Children could be deported to Rwanda with their families to claim asylum because of fears that excluding them could be exploited by people smugglers, the immigration minister has told MPs.
Robert Jenrick said the Government had to balance the “challenge” of sending children to Rwanda against the risk that people smugglers would target families to entice them to cross the Channel if ministers did not include them in the scheme.
He said unaccompanied children would be excluded but explained that ministers were still weighing whether to remove families with children, dispelling previous claims that it would only be male migrants who will be sent on a one-way ticket to Rwanda.
Mr Jenrick told the women and equalities committee: “There is a balance we need to consider which is the challenge of minors leaving the country to go to Rwanda against the risk that the UK will become a magnet for people traffickers focusing on families.
“There is a very real concern if the Rwanda policy was fully operationalised, I would not want to see a situation where adult males were deterred from coming to the UK but people smugglers continued their operations but with a particular focus on families. There’s a range of risks as a result of that. So we will give further thought to our approach in that respect.”
Asked by committee chair Caroline Nokes, a former immigration minister, if there was a risk that single males would acquire children to traffic as a way to get into the UK, Mr Jenrick said: “That’s a very real concern.”
He acknowledged flights to Rwanda would remain on hold until the Court of Appeal ruled on the legality of the policy later this year. He disclosed just 3.5 per cent of the Channel migrants served with a notice of intent that they would be sent to Rwanda were women.
It came as more migrants arrived in the UK after crossing the Channel. Groups of people wearing life jackets and some wrapped in blankets were pictured being brought into Dover, Kent, on a Border Force boat amid calm conditions at sea.
Government figures show that so far this year 592 migrants have arrived in the UK after crossing the Channel, with activity recorded on only three days in January. This is compared with the 1,339 people who made the journey in the first month of 2022.
On Wednesday leading charities called for an independent inquiry into how more than 200 asylum-seeking children have gone “missing” from Home Office hotels, describing the situation as “a child protection scandal”.
In a letter to Prime Minister Rishi Sunak signed by more than 100 organisations, the charities warned that the children - many of whom had been living in southern seaside towns - were at risk of exploitation.
Their letter urges Mr Sunak to end the practice of housing young refugees who have been separated from their families in Home Office hotels, and instead place them with specialist local authority teams who can protect them.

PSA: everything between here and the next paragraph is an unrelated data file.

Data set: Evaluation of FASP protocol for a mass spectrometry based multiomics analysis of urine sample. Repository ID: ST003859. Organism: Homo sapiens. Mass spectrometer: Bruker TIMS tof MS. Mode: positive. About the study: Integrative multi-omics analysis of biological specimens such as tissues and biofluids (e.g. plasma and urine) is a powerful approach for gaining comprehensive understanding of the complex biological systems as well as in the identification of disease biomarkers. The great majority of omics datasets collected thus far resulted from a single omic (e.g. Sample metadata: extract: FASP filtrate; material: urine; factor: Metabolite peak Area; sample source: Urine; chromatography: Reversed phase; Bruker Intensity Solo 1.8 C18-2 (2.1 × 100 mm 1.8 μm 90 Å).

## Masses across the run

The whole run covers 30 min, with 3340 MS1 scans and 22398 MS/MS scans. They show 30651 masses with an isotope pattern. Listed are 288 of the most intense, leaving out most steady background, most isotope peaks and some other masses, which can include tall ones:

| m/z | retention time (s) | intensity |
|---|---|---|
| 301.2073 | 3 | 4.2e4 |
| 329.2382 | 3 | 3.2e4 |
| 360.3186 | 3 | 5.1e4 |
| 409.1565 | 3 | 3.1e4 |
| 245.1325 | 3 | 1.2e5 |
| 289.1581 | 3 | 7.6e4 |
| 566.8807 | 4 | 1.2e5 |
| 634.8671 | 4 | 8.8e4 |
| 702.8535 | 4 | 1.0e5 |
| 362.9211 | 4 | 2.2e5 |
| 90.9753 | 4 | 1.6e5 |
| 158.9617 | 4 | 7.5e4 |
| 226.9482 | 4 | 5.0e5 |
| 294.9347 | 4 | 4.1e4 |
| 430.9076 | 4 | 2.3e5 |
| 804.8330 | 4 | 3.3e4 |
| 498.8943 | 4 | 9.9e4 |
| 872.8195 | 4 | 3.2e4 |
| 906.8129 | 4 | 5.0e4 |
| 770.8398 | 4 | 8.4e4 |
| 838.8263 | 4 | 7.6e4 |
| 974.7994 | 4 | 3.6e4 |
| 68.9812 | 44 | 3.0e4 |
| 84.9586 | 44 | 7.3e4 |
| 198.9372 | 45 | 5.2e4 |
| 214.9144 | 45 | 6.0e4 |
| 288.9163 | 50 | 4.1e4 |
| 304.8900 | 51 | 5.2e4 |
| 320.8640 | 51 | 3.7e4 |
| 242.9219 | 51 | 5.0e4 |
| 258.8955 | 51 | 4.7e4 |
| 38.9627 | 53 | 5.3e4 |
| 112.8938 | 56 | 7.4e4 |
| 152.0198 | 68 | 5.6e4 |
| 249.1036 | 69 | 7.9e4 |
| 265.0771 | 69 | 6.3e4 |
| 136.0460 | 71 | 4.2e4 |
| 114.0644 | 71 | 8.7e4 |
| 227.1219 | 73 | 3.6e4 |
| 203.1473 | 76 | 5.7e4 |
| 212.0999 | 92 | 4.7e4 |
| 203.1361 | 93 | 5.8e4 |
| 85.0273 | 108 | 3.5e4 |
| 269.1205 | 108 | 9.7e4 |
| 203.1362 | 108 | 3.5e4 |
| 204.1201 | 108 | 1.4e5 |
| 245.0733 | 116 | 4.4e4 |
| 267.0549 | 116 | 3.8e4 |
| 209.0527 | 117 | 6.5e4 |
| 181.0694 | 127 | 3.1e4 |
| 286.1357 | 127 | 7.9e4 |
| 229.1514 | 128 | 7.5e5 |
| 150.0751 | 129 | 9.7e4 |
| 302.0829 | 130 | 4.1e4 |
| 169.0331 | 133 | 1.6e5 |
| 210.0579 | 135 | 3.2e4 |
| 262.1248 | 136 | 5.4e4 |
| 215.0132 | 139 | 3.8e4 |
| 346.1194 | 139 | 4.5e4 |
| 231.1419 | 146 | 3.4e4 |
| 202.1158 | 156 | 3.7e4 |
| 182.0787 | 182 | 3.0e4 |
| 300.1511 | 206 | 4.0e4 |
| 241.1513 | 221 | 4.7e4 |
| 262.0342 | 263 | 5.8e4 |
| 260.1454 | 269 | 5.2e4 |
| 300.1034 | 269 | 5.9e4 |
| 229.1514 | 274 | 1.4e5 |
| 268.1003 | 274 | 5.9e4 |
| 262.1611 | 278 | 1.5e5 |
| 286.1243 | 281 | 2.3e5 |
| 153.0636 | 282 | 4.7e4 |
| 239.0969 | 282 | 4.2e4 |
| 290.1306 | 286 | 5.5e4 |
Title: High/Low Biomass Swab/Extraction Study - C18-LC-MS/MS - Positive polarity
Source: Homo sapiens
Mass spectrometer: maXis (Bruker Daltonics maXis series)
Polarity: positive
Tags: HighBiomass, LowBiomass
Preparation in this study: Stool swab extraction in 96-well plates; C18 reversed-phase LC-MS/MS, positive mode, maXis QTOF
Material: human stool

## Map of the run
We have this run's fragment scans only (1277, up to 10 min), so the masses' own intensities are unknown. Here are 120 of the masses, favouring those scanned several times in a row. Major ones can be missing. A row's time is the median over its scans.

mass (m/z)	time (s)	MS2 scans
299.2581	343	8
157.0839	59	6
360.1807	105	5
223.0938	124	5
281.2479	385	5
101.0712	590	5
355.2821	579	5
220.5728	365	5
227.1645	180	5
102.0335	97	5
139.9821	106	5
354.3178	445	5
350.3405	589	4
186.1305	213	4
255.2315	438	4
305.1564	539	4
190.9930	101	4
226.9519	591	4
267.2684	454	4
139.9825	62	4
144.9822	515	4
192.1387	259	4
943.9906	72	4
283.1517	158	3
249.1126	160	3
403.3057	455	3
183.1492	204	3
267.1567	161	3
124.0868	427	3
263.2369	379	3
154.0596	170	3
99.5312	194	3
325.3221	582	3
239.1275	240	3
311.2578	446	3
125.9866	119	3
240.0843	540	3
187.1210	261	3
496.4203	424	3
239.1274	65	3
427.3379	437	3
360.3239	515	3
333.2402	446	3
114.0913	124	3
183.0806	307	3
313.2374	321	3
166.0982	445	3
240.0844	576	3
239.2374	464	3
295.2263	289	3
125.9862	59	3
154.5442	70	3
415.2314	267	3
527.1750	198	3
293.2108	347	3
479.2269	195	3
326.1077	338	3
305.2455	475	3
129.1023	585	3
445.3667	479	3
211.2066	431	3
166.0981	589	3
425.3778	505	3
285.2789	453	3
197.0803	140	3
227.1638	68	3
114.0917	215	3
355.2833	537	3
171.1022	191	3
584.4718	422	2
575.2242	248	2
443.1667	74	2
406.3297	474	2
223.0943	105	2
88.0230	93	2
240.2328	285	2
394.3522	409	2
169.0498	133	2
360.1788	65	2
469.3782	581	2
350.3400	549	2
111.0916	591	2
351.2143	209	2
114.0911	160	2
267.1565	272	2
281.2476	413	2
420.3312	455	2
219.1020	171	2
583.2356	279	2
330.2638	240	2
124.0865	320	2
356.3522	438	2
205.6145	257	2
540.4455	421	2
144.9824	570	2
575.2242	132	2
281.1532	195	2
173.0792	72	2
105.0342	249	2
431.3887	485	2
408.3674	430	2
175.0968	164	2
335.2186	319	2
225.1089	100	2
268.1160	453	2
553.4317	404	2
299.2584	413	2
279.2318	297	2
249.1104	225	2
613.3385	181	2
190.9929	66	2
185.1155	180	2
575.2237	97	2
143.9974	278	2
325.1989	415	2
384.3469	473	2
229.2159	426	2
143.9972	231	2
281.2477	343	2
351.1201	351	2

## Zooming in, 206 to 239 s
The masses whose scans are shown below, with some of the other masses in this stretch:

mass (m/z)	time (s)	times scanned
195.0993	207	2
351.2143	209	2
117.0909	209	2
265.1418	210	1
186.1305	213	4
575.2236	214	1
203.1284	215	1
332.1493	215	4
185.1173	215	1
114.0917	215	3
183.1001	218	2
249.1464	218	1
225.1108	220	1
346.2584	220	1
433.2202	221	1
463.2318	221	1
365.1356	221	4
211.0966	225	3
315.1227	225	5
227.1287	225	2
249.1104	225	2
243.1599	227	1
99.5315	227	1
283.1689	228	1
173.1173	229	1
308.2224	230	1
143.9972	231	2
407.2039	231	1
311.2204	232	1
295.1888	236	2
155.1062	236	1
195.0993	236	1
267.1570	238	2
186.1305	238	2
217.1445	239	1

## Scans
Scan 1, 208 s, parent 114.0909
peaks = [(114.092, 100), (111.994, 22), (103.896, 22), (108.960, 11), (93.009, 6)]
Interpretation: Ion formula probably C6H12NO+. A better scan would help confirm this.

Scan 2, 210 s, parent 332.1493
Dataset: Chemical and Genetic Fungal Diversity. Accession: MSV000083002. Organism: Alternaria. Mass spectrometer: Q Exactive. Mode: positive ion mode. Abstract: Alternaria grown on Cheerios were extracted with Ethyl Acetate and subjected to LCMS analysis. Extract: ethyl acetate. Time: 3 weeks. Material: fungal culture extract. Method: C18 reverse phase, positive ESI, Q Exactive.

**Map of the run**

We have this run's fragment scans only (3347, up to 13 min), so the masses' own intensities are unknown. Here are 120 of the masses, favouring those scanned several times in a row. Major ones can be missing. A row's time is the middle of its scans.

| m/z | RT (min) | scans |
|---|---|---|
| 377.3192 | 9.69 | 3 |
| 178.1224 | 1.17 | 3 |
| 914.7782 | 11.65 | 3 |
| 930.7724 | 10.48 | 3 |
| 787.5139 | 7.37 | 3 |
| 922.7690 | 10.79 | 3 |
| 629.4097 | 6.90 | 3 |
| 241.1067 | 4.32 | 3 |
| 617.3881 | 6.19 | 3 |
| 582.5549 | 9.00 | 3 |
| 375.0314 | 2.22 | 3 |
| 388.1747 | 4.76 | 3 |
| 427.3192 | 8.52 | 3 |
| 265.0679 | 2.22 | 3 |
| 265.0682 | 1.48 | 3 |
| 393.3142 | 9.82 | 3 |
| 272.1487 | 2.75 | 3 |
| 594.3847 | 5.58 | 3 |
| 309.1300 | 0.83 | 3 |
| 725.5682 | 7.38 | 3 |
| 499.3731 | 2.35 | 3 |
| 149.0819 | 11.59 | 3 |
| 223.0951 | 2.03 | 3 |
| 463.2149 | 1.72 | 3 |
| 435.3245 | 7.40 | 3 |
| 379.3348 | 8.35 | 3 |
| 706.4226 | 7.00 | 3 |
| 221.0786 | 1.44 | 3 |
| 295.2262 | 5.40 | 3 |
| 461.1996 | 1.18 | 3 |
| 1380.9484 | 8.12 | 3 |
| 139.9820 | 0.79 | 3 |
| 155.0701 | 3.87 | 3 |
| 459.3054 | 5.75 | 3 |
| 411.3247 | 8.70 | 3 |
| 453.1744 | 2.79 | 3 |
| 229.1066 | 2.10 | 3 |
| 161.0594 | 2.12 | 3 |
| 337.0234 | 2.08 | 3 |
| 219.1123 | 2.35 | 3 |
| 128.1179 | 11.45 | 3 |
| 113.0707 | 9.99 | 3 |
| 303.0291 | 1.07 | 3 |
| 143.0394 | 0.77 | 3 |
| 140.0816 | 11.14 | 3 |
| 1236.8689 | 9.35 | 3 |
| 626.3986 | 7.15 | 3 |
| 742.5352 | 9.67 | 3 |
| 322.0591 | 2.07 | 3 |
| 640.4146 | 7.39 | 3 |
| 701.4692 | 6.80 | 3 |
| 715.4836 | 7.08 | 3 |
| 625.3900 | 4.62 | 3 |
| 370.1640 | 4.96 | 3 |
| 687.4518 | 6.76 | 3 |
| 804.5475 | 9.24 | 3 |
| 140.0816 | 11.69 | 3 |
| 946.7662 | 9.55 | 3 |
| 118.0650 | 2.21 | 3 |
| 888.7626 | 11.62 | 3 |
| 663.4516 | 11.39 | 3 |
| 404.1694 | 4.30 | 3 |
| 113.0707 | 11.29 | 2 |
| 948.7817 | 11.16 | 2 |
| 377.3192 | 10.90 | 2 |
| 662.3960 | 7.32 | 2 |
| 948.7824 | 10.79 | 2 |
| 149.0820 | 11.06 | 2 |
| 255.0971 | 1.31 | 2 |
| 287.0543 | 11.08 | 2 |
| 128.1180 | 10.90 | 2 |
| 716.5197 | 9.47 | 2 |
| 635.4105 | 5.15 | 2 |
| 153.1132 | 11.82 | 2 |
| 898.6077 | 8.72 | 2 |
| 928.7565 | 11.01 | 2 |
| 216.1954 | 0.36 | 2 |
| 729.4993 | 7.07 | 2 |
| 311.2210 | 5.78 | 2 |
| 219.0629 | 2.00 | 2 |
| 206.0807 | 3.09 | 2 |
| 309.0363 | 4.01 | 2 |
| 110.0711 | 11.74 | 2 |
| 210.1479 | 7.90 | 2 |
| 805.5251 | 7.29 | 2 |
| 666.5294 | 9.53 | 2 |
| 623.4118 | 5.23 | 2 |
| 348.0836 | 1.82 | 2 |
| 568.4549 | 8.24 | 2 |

Co-ordinated by ECPAT UK and the Refugee Council, the open letter has been signed by charities including the NSPCC, Barnardo’s, Action for Children, Coram, The Children’s Society and National Children’s Bureau.
People smugglers made £183 million from small boat crossings last year, according to new analysis from Labour. Gangs made an estimated hundred-fold increase in profits in the space of four years as the number of people crossing to Britain in small boats reached a record high of 45,756 in 2022. The official total for 2018 was just 299.
The average cost smugglers charged last year to cross the Channel was £4,000, leading to record income of £183 million, according to analysis of French police data by Labour — up from just over £1 million in 2018.
Almost 1,000 migrants have crossed so far this month, after 373 migrants arrived on Wednesday. They arrived in eight boats, an average of nearly 50 per boat, which is higher than usual for this time of the year. The French coastguard prevented a further 31 crossing the Channel on Wednesday.
Labour has pledged to use the Proceeds of Crime Act 2002, which allows for the confiscation or civil recovery of proceeds from crime, to target gangs facilitating small-boat crossings.
Yvette Cooper, the shadow home secretary, said the party would create a National Crime Agency unit to pursue criminal prosecutions and track down and seize the assets of criminal gangs.
The specialist officers would be based both in the UK and on the Continent, increasing Britain’s presence in countries including France, Germany, Belgium, the Netherlands and Albania.
Ms Cooper said: “The Conservatives have allowed an entire multimillion-pound dangerous criminal industry to grow up along our border. Criminals are making big money from putting tens of thousands of lives at risk and making a mockery of UK border security. Shockingly, the government has allowed the gangs to proliferate and their profits to soar."